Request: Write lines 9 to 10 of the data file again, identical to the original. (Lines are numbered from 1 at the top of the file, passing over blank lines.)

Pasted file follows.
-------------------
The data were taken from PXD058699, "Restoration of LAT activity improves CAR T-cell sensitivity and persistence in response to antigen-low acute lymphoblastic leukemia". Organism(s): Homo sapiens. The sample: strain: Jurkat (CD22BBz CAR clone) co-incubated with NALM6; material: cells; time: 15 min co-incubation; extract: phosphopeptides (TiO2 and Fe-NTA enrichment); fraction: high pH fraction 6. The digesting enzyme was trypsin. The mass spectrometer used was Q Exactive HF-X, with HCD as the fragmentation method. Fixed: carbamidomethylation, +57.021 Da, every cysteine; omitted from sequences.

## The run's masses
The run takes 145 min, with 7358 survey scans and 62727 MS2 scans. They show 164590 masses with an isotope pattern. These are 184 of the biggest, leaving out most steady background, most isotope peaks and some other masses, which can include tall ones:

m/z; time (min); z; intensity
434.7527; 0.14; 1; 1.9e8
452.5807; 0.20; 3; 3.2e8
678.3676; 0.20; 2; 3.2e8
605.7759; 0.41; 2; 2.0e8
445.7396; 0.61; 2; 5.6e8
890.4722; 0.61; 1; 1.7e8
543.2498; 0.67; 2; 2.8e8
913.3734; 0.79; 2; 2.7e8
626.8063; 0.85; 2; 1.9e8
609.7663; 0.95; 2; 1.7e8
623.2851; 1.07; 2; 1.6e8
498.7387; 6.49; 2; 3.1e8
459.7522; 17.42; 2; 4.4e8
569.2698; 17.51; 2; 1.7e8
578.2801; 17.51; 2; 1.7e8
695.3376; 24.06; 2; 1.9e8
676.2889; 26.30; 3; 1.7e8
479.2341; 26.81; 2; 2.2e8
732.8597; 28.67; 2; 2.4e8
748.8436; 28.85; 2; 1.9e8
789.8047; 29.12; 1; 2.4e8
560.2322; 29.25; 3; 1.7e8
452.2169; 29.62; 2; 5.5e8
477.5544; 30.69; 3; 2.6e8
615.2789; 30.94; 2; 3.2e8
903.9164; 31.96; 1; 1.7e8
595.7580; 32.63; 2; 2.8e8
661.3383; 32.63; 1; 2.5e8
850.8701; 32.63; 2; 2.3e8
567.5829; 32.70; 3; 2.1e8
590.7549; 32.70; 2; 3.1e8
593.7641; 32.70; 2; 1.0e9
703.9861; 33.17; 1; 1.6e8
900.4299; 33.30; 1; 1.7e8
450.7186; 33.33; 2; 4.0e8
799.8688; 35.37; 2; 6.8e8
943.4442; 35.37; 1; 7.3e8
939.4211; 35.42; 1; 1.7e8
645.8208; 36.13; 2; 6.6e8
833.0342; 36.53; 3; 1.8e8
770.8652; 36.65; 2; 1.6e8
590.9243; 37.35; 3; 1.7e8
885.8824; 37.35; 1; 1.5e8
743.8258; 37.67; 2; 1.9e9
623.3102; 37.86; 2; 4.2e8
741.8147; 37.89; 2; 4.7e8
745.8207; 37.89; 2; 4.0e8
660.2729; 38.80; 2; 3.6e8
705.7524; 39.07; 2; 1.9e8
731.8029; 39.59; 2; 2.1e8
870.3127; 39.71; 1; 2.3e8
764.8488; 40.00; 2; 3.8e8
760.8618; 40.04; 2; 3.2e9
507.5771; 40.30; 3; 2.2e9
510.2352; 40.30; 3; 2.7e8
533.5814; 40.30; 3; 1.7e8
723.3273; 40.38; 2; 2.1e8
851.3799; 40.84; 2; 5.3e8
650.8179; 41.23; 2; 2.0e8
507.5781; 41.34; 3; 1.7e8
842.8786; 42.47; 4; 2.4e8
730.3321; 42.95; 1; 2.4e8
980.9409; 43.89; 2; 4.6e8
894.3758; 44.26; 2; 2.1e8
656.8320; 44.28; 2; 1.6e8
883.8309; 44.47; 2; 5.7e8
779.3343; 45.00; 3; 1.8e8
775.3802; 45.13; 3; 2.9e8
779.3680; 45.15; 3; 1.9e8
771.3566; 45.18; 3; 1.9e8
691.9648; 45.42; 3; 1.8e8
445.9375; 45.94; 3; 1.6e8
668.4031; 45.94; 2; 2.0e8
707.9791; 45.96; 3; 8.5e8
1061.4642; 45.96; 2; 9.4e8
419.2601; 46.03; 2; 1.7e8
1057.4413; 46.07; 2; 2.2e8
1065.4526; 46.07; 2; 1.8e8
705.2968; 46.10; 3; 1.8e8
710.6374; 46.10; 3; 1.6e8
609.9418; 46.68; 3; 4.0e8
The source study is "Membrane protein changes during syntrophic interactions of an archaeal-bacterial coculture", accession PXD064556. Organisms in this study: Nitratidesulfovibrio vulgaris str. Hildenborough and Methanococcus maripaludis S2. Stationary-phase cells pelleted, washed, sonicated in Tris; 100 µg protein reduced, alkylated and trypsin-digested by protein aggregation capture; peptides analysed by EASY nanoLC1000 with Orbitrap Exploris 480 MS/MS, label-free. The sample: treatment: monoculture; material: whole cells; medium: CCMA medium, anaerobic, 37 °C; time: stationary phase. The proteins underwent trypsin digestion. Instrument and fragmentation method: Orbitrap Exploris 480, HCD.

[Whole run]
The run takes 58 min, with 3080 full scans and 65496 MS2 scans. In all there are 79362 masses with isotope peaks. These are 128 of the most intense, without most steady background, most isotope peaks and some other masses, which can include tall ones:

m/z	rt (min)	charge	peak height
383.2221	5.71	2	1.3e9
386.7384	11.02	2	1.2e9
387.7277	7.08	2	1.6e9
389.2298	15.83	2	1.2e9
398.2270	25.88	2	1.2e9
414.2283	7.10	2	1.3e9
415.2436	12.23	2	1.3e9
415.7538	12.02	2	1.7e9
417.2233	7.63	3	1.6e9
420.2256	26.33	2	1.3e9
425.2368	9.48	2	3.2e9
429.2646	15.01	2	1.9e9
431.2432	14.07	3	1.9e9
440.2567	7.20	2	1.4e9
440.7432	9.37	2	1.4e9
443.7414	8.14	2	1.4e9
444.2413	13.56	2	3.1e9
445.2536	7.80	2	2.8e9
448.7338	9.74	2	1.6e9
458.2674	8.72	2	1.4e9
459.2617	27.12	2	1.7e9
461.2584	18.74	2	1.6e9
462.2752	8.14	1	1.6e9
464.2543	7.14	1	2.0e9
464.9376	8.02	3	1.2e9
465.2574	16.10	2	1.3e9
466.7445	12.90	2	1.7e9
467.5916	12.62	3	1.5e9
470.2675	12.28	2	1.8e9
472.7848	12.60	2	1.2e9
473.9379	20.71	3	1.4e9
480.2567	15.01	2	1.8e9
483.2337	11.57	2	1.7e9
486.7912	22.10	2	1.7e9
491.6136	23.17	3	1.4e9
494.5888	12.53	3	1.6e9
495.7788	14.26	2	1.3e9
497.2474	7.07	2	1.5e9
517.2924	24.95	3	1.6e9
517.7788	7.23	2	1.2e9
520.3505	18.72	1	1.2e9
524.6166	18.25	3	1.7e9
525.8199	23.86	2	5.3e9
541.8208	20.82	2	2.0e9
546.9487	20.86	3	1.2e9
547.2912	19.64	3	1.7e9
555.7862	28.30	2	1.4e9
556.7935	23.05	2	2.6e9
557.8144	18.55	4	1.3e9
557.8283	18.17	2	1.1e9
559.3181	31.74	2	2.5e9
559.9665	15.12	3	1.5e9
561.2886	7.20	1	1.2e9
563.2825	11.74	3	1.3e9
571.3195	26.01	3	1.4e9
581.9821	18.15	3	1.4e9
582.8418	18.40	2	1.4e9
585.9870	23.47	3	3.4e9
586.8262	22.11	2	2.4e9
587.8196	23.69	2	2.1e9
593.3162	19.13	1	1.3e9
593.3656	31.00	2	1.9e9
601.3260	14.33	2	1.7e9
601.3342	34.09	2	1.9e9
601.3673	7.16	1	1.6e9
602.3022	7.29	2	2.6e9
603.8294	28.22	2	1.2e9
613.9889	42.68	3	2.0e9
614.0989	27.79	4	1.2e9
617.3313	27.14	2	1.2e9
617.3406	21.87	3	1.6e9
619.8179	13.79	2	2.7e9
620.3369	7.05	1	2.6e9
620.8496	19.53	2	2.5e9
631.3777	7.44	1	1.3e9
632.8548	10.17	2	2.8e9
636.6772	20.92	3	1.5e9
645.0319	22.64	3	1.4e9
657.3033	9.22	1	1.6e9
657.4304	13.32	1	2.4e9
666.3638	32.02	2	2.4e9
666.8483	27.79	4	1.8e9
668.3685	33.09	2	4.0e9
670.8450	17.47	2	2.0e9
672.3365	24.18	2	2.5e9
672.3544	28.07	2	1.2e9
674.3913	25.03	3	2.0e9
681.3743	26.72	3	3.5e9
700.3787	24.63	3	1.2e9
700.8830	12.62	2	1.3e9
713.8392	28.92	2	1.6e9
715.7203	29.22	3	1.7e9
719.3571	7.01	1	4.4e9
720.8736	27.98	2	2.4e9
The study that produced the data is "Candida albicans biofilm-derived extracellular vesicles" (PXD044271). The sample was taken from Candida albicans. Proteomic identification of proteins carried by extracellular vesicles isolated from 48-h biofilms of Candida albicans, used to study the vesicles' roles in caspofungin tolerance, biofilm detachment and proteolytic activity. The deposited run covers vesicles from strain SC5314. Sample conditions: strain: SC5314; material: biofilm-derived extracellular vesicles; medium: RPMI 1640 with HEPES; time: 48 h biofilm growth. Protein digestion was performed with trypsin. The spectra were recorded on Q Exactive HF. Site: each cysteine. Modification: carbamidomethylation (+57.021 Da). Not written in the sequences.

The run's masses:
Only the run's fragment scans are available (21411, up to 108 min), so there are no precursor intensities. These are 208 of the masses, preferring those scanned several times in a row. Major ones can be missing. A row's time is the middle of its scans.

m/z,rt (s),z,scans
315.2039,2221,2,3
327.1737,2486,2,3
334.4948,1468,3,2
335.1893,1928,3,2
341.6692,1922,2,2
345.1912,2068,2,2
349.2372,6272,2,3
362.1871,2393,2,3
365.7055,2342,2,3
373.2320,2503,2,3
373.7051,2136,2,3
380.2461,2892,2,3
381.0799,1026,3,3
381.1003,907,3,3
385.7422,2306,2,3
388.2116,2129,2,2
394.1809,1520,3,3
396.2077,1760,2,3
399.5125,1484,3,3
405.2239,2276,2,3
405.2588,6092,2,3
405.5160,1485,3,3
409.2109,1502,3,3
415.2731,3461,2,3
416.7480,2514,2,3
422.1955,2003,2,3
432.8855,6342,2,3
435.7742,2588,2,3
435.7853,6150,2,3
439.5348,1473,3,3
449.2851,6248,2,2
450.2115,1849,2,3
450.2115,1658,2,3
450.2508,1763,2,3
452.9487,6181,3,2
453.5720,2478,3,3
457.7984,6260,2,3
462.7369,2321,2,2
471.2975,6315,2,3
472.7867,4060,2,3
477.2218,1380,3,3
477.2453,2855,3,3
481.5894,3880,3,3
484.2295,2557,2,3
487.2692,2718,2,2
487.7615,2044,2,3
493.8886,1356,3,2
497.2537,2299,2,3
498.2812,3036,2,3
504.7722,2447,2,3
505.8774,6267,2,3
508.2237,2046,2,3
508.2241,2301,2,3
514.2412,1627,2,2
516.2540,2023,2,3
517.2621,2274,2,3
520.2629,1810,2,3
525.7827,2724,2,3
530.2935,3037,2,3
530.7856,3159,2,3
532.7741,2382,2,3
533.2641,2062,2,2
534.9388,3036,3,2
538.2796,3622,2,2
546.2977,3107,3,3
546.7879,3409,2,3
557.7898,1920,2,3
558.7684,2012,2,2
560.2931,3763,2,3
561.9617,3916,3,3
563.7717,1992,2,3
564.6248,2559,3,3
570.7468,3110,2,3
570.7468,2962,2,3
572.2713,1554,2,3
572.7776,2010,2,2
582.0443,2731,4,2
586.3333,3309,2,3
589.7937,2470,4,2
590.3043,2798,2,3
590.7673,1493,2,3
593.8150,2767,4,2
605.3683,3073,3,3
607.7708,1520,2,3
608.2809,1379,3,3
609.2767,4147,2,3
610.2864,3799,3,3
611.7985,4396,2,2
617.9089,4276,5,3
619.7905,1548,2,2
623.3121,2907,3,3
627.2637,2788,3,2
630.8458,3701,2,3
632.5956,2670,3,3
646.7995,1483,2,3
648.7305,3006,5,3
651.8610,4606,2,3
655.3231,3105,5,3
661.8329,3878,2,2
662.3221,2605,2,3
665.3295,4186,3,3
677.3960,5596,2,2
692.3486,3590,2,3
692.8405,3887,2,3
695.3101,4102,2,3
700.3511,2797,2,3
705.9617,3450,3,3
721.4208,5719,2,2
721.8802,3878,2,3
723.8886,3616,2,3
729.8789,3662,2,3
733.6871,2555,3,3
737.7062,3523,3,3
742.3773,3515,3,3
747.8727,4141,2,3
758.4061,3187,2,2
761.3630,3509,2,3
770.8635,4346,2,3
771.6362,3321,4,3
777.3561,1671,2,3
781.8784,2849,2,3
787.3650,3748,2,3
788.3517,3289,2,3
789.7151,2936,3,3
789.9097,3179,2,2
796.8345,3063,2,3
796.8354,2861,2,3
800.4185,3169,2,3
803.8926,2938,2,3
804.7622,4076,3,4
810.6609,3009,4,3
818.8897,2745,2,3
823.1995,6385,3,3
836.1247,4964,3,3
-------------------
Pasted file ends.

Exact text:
445.7396; 0.61; 2; 5.6e8
890.4722; 0.61; 1; 1.7e8